It is through sessions with Dr. Seward that Vanessa uncovers memories of her time within the Banning Asylum, and it’s a horrific truth. Vanessa is confined to a small, white padded room. She is alone, hiding in corners, cowering into herself. Her only confident being the Orderly, played by Rory Kinnear. Through the show’s other storylines, we know him as Dr. Frankenstein’s first creation: The Creature, John Clare, before his death and rebirth. His eyes go black and he presents himself as Lucifer, and he tells a praying Vanessa that God has turned His back on her already. “You’re not even a blade of grass to him.” He says, cruelly. The Orderly’s face is used to manifest the physical presence of not just Satan, but Dracula, too. Turns out, Lucifer and Dracula are very familiar with each other. They are brothers and eternal rivals. Both of them determined to seduce Vanessa into being their Mother of Evil. They both want her soul. Two evil entities with the Orderly’s face, on either sides of the padded room, have a showdown for Vanessa’s soul. And it’s in that moment that they forget who they’re really dealing with.
Vanessa gathers her strength and declines the offers both brothers try to lure her in with. She stares them down, definitely, strong in her weakened state. Dracula rages: “Who are you to defy me?” He asks, and Vanessa lifts her chin to him: “I am nothing. I am no more than a blade of grass. But I am. You think you know evil? Here it stands!” She spits, then she recites the Verbis Diablo and her feet lift off the ground. Her voice grows stronger as she levitates in the air. She’s a force to be reckoned with. She makes LUCIFER and DRACULA COWER IN FEAR.
It absolutely fucking haunts me how John Logan can write a scene like this and then give us that finale.
In the aftermath of these visions, Vanessa discovers Dr. Sweet’s secret identity. She now knows he is responsible for the war on her soul, Vanessa confronts him with every intention of killing him. She nearly does. It was so powerful to see Vanessa confront her stalker and abuser. It felt like such a victory, only to have all those good feelings snatched away when she does a complete 180 and loses herself to Dracula’s embrace. She gives herself to him, uttering the words “I belong to myself”.
It’s a great line, and it made me feel hopeful. But, the truth is that after that moment, she doesn’t belong to herself anymore. She gives herself over to darkness. And it’s complete bullshit.
The finale gave us a look at the fated “End of Days.” London is ugly in its bleak state, all human life seems to be rotting with it. Dracula’s vampires rule the streets. Vanessa, at Dracula’s side, is a shadow more than the valiant soul we know her to be. All members of the forged family reunite in an attempt to save Vanessa. It is monsters vs. demons and vampires, and during the fight, we get the long awaited reunion of Ethan and Vanessa. But it’s a short-lived one at that. Vanessa, a hollow shell of the woman she once was, firmly announces that she cannot be saved, and the only way for her to put an end to the endless darkness and Dracula’s Hell on earth, is for her to die. Vanessa pleads for Ethan to end it. In a very out-of-character moment for the two of them, Ethan gives in to Vanessa’s request and shoots her. Vanessa collapses into her lover’s embrace, exclaiming to him that she sees their Lord, and breathes her last breath.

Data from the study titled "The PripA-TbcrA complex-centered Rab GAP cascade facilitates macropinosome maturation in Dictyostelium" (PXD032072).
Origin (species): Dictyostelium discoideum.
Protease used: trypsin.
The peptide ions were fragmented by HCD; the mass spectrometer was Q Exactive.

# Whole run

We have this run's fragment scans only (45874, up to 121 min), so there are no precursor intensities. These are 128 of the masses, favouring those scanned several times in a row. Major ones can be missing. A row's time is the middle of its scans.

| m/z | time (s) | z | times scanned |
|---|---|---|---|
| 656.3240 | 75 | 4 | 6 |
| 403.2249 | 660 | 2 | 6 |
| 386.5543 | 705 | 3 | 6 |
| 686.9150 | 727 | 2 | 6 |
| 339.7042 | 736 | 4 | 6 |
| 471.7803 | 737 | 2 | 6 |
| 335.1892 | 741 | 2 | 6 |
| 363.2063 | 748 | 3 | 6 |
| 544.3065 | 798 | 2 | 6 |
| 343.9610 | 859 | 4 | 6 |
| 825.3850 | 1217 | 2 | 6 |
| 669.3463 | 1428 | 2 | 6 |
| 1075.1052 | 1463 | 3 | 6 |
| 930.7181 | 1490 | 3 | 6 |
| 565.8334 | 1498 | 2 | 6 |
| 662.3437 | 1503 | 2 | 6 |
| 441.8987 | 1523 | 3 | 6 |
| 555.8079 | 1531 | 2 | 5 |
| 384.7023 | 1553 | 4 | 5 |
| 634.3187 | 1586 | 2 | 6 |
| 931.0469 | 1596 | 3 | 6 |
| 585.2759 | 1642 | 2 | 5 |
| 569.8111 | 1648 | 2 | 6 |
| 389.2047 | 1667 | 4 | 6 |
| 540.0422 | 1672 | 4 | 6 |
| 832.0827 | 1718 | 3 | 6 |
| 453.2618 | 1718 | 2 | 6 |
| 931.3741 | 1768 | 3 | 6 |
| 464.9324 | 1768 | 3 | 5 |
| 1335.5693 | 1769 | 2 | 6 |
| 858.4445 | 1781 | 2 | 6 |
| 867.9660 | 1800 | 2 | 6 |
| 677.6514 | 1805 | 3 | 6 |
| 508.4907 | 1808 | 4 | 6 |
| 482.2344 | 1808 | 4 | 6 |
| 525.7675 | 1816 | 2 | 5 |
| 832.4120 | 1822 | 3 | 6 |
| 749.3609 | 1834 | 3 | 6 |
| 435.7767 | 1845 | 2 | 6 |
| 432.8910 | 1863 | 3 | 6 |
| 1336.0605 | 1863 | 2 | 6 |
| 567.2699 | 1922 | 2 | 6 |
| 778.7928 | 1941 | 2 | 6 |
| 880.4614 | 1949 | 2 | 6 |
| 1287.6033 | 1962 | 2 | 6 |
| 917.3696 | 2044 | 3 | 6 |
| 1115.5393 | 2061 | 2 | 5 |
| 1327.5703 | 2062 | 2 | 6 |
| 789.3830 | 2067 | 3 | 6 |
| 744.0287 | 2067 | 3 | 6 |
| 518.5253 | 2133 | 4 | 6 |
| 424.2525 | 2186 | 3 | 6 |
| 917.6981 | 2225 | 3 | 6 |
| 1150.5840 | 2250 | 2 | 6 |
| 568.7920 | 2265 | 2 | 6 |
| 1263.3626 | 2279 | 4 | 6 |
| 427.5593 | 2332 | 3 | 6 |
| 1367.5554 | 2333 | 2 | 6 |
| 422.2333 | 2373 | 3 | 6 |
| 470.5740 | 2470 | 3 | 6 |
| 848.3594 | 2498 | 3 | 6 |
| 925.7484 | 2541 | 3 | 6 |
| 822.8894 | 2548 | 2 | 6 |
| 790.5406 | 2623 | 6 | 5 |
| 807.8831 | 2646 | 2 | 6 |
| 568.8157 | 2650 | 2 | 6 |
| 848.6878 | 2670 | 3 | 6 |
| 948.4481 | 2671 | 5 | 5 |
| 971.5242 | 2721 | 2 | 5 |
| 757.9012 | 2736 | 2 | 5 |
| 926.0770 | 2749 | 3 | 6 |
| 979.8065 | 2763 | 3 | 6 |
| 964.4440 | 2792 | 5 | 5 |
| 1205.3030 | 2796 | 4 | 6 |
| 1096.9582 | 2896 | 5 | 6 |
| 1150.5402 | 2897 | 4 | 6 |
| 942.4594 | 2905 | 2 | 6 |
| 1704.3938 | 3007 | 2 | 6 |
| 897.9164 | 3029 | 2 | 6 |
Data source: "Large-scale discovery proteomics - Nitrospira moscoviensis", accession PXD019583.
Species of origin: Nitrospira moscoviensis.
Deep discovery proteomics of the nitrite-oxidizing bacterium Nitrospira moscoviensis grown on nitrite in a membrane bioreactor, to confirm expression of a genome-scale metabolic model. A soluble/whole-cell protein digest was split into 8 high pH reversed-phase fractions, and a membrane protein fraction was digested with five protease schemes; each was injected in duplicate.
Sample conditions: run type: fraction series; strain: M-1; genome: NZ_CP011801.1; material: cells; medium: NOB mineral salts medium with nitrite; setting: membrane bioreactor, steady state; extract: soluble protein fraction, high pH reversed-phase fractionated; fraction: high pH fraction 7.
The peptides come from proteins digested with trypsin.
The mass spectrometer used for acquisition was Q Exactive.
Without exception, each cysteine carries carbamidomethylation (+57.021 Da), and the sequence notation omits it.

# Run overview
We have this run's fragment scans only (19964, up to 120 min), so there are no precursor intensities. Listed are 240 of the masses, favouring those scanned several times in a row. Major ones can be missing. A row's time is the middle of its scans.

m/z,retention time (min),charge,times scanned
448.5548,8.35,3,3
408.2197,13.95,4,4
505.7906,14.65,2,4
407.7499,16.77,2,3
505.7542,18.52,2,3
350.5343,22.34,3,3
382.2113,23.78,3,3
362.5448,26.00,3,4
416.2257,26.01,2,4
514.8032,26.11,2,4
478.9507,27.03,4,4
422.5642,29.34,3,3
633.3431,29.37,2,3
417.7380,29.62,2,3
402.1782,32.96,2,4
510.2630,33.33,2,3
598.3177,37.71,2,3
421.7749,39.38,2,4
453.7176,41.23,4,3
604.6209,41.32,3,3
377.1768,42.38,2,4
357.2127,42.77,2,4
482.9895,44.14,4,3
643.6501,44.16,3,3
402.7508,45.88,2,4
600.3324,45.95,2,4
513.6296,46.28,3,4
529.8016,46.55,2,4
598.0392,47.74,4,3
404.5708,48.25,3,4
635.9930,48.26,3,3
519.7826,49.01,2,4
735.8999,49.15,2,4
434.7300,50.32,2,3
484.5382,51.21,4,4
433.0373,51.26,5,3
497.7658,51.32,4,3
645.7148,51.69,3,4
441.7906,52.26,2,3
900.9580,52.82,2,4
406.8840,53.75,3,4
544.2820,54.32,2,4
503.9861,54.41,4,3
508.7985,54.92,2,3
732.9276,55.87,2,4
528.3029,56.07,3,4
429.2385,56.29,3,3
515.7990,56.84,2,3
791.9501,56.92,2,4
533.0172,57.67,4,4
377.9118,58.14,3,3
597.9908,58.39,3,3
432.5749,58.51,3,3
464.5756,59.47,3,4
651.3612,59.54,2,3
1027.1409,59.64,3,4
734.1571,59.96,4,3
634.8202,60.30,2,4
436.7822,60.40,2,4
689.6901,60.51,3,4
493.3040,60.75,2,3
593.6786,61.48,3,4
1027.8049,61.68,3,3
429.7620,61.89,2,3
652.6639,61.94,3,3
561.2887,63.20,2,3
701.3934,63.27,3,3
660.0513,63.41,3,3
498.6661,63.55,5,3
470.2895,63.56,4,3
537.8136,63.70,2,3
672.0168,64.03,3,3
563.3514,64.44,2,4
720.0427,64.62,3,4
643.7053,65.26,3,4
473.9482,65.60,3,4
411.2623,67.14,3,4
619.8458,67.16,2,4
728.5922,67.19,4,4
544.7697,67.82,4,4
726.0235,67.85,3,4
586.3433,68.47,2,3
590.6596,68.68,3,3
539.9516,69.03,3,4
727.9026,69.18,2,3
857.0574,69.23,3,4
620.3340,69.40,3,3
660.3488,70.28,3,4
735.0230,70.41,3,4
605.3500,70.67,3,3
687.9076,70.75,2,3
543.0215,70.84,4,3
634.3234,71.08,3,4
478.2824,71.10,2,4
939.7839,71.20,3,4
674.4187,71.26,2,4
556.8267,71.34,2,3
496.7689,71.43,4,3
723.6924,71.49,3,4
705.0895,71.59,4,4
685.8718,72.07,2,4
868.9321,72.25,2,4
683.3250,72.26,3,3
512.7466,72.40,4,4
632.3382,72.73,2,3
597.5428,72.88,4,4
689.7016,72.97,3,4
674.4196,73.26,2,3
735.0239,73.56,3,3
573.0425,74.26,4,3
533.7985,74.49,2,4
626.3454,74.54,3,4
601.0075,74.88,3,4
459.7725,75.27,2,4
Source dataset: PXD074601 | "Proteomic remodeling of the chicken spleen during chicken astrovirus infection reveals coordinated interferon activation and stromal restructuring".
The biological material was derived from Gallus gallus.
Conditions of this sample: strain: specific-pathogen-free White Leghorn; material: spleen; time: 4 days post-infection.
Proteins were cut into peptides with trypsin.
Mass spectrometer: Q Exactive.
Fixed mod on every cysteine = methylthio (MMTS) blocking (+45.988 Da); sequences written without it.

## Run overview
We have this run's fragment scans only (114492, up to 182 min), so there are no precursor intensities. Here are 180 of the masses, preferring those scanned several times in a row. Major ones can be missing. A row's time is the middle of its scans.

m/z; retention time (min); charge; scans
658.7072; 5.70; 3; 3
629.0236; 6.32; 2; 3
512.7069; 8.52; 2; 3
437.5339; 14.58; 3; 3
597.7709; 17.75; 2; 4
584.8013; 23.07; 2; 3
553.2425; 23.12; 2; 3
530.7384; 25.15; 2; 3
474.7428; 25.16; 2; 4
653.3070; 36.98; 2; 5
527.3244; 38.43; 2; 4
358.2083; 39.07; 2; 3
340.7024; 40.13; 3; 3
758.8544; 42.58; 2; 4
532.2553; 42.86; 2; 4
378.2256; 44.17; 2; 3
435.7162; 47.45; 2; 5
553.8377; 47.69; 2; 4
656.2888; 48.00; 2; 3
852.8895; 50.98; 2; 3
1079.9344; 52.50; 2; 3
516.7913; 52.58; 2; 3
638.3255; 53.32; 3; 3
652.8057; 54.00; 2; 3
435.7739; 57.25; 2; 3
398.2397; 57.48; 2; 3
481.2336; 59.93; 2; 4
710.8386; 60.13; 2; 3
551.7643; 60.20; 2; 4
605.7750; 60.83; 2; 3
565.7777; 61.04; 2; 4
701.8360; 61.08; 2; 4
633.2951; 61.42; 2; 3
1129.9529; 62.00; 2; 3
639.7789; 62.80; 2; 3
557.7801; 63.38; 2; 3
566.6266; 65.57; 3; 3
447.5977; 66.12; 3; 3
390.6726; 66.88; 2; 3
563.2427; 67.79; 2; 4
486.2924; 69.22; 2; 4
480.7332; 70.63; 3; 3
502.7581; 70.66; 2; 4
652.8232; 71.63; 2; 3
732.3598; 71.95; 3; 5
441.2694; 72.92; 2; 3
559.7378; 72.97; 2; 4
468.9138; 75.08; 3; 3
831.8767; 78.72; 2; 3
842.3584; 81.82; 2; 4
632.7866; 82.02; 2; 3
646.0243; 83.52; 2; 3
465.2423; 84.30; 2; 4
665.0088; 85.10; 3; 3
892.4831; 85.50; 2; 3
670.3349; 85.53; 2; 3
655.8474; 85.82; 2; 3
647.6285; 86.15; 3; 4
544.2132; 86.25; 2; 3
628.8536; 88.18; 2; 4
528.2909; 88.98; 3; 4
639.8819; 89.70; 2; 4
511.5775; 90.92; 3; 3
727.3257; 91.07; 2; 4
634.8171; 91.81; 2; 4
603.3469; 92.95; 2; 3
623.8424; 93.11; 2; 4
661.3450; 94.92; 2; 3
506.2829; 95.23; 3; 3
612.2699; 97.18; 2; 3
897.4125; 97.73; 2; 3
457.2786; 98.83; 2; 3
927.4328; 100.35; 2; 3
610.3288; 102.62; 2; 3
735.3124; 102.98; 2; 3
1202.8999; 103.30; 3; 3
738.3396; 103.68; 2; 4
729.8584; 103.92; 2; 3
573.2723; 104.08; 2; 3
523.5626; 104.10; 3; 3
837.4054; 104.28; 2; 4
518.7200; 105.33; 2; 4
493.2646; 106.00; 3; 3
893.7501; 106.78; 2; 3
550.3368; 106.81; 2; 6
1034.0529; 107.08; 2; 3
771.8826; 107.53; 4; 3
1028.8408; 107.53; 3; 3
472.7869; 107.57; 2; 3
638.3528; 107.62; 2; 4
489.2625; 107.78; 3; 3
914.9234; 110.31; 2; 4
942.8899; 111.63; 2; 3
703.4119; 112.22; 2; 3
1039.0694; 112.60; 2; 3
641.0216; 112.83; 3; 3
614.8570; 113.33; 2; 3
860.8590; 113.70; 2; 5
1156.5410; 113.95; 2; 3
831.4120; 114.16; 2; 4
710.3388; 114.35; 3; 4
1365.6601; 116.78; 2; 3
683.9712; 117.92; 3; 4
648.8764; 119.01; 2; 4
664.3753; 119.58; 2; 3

What the surprise series finale does is betray its most treasured characters. It’s not that I expected a show with the word “Dreadful” in it to be anything but. However, if you’re going to build nearly three seasons on the notion that we can overcome the darkness inside of ourselves, and then end a beloved character by finally surrendering to that darkness, it feels a lot like a direct stab to the heart. Season three is the only season I have not revisited. Perhaps the wounds are still too fresh for me, even two years after the fact. It’s not that Vanessa dies at the end that gets me, because I think I somehow knew it was all leading to that. But, it was the execution of it that irks me. We as an audience witness this woman fight tooth and nail for her life with blood and magic and ritual. She calculates and forms plans to ensure her survival. She had that intention before confronting Dracula, but then somehow all went lost in translation by the last two episodes.
I’m focusing on Vanessa here, but let me also just say that this finale did a major disservice to Ethan Chandler. I will never get over the rich complexity of that character. He was often sweet and soft, but dangerous and protective. A bisexual man plagued by guilt and at the same time filled with a sort of hopeful innocence. Looking at the grand scheme of the finale, all the pieces of the oh-so-perfect holy puzzle from Ethan to Vanessa were never fulfilled. Ethan had a destiny that for nearly three seasons focused heavily on him fulfilling, yet that didn’t happen. As a result, I can’t help but always wonder how Ethan carries on after the events of series three. Murdering his lover would only give him cause to hate himself more than he already does. It was a grand betrayal to have his character vow to lay down his life to save hers, only to have him kill her in the end.
I’ll tell you something: Vanessa deserved to go down fighting for her life like we have seen her so gallantly do for three seasons. She didn’t need to ever submit to any creature, demon or man. She was powerful. She had God and light as her shield. Even the likes of Lucifer and Dracula could not contain her. Vanessa Ives never needed to be reduced to a play-thing, or sad gothic heroine. She was so much more than that.
To wrap things up here, I guess you can read this very critical last part and wonder why Penny Dreadful still holds a special place in my heart. All I can tell you is that Vanessa Ives’ arc constantly felt so incredibly human to me. She is one of the most holy characters I’ve ever encountered. Her faith and belief in the good even when things were completely dark gave me complete hope. All of these monsters held a beautiful humanity within themselves that touched my soul with every new episode. These beautiful, broken creatures will always have my heart. I still find myself looking to Vanessa’s quotes for comfort. I look at my tattoo and hear Joan Clayton’s “be true” recited in my mind, and it gives me strength.
Vanessa Ives is, and will always be, my hero.